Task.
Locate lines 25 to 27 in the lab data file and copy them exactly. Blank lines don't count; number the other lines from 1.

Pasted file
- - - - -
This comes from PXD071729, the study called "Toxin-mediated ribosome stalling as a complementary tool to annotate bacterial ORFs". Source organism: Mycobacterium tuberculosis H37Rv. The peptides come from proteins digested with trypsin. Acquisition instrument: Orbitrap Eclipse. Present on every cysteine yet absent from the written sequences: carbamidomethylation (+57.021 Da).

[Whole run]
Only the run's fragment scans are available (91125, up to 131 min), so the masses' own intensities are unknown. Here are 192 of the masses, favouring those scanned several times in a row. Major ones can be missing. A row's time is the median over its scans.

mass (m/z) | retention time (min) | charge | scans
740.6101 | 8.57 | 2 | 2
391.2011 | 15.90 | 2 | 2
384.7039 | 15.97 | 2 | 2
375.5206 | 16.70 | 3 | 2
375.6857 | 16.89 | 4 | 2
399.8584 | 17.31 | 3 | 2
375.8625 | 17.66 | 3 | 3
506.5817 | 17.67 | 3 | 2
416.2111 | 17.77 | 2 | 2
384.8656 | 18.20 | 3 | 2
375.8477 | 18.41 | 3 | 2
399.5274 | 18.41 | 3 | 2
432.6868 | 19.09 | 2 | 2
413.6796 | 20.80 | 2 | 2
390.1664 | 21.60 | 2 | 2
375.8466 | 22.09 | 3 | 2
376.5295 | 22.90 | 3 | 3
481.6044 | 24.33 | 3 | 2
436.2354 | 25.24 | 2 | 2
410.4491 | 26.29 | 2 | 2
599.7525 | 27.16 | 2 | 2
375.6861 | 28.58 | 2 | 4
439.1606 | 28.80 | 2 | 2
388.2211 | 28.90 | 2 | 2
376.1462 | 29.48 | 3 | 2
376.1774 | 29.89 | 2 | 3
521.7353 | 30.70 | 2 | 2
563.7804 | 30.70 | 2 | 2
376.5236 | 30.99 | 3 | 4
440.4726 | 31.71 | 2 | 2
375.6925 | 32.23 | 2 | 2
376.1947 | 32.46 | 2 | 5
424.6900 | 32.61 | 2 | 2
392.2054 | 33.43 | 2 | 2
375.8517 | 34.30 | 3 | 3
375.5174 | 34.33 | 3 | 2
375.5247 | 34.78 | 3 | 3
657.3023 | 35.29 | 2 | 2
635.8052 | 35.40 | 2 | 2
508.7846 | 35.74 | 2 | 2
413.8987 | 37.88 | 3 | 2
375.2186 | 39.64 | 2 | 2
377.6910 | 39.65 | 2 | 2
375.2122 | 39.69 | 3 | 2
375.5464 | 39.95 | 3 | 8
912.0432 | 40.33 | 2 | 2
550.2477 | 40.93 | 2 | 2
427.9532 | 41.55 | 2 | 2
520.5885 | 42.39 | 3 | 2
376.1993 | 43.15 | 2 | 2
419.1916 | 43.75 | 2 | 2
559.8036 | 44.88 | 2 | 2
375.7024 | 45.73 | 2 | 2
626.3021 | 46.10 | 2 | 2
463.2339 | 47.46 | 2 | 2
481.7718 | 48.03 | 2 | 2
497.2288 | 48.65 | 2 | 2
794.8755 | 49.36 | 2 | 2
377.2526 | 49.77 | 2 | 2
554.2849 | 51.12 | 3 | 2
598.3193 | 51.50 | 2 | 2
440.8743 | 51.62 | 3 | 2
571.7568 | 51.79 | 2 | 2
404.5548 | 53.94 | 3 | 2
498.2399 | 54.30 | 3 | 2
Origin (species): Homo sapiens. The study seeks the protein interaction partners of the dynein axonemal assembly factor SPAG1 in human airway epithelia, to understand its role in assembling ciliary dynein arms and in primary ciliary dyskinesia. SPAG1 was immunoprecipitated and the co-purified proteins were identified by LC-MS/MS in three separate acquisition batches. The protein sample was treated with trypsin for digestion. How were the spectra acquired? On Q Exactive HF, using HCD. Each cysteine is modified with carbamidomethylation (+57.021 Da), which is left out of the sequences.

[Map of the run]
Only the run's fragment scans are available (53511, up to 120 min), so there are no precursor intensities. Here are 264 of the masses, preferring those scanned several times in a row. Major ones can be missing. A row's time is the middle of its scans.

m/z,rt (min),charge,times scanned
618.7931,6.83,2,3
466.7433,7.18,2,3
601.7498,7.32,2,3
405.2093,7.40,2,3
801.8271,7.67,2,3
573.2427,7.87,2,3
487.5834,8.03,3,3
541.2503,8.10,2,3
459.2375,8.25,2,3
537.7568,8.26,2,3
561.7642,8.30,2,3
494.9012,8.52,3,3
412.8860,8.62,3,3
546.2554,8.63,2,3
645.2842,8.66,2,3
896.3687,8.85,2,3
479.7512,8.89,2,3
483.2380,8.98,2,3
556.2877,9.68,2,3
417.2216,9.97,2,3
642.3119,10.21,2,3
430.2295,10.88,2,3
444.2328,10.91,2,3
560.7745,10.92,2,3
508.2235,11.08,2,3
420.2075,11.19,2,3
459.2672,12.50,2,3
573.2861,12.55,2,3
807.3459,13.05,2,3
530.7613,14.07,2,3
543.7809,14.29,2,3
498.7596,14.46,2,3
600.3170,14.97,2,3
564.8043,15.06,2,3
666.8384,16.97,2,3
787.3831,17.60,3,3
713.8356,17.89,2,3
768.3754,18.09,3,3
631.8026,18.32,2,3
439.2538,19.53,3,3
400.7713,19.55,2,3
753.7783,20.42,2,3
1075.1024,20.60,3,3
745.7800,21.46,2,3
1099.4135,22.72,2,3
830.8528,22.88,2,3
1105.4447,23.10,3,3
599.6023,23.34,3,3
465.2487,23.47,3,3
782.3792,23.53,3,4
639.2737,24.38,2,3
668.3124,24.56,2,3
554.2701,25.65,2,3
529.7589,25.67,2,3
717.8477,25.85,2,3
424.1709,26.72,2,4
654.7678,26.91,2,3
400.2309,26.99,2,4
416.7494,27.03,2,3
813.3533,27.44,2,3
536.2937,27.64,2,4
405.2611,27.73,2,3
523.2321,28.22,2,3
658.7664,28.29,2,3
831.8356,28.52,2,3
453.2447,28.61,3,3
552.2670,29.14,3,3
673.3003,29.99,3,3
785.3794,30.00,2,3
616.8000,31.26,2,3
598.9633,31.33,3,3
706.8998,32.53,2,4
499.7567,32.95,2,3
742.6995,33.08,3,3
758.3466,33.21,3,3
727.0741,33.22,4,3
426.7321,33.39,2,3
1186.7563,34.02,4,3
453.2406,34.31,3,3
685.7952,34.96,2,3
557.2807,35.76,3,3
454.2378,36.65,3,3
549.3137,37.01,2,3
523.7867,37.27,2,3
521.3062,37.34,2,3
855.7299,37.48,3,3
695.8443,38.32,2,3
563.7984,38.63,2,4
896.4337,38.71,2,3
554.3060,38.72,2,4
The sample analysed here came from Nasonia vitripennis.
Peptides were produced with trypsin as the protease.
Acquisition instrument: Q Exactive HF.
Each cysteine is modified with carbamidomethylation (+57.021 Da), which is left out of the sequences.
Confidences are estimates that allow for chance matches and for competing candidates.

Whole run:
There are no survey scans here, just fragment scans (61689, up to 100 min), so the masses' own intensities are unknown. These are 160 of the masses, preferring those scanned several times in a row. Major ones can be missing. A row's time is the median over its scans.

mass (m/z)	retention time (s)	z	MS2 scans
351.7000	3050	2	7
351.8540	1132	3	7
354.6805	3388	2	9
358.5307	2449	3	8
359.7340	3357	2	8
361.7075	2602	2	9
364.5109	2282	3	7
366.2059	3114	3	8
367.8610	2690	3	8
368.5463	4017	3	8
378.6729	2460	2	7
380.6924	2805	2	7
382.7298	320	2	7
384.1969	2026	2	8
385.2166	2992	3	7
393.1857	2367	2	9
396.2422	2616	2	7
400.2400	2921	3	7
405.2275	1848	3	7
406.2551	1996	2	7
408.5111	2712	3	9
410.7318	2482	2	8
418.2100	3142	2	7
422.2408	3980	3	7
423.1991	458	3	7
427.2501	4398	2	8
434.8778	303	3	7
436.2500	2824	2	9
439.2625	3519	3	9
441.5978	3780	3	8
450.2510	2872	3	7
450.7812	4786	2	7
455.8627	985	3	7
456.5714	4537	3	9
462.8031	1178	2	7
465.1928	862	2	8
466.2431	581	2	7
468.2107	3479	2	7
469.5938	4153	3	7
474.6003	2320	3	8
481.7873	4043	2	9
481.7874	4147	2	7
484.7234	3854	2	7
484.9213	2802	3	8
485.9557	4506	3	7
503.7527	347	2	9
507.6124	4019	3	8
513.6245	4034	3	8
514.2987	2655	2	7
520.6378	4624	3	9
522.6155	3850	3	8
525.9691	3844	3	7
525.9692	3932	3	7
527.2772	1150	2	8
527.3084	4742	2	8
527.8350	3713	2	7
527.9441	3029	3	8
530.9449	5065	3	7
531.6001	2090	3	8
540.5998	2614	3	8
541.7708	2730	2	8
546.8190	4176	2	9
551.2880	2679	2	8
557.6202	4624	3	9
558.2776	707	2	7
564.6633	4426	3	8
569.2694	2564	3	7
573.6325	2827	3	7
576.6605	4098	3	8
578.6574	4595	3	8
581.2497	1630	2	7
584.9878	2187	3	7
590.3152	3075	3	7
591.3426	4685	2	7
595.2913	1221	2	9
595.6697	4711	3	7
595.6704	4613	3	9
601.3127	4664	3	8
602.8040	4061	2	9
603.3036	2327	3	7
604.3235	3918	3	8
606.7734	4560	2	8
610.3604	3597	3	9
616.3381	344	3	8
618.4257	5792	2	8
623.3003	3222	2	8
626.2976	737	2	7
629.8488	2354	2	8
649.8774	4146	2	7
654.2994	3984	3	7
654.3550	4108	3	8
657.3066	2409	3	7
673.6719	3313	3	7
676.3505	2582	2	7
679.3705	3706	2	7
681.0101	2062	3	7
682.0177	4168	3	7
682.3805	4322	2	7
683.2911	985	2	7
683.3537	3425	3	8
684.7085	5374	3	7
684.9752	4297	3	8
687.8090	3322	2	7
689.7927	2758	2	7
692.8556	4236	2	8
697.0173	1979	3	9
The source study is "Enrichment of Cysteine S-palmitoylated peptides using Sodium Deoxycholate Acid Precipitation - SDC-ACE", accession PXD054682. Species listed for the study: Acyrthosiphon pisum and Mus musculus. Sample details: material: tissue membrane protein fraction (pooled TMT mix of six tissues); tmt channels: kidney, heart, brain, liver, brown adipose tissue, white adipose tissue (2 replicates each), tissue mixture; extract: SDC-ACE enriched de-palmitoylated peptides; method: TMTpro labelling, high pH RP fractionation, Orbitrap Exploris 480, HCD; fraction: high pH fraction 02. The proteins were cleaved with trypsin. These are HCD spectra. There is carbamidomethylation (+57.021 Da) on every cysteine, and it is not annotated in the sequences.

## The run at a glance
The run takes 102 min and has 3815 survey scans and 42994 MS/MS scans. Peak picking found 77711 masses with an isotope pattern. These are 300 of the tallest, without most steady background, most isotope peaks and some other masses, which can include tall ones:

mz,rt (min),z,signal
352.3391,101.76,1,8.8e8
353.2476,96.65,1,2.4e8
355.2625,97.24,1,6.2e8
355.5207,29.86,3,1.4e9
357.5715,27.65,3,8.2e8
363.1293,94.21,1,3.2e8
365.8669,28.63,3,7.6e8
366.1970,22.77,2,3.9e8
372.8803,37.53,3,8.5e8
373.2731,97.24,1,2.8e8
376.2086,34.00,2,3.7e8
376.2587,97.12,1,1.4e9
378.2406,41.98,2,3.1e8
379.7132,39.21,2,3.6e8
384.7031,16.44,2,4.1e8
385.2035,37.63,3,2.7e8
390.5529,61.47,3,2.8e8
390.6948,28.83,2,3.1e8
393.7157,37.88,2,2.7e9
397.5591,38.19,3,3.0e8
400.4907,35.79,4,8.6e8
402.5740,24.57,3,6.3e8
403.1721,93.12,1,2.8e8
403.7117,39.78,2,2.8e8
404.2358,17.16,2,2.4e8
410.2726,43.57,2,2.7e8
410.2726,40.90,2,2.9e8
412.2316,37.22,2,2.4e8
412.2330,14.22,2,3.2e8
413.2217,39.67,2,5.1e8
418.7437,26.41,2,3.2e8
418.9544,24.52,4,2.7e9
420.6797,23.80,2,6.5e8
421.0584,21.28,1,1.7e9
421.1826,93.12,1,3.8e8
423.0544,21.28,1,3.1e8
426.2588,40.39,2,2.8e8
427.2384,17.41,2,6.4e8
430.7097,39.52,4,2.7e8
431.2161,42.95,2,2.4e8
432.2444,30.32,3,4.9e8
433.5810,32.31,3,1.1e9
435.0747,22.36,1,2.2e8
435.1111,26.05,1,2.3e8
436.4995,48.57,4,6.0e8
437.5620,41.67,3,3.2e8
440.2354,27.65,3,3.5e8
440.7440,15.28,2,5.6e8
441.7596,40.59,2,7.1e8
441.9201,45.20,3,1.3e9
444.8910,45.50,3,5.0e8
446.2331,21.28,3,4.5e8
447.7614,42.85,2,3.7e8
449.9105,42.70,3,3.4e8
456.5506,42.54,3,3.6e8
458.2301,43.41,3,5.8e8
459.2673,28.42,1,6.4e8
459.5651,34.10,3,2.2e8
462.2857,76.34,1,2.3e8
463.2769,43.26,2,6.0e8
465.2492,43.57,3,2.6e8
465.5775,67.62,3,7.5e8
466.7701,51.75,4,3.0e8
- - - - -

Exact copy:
599.7525 | 27.16 | 2 | 2
375.6861 | 28.58 | 2 | 4
439.1606 | 28.80 | 2 | 2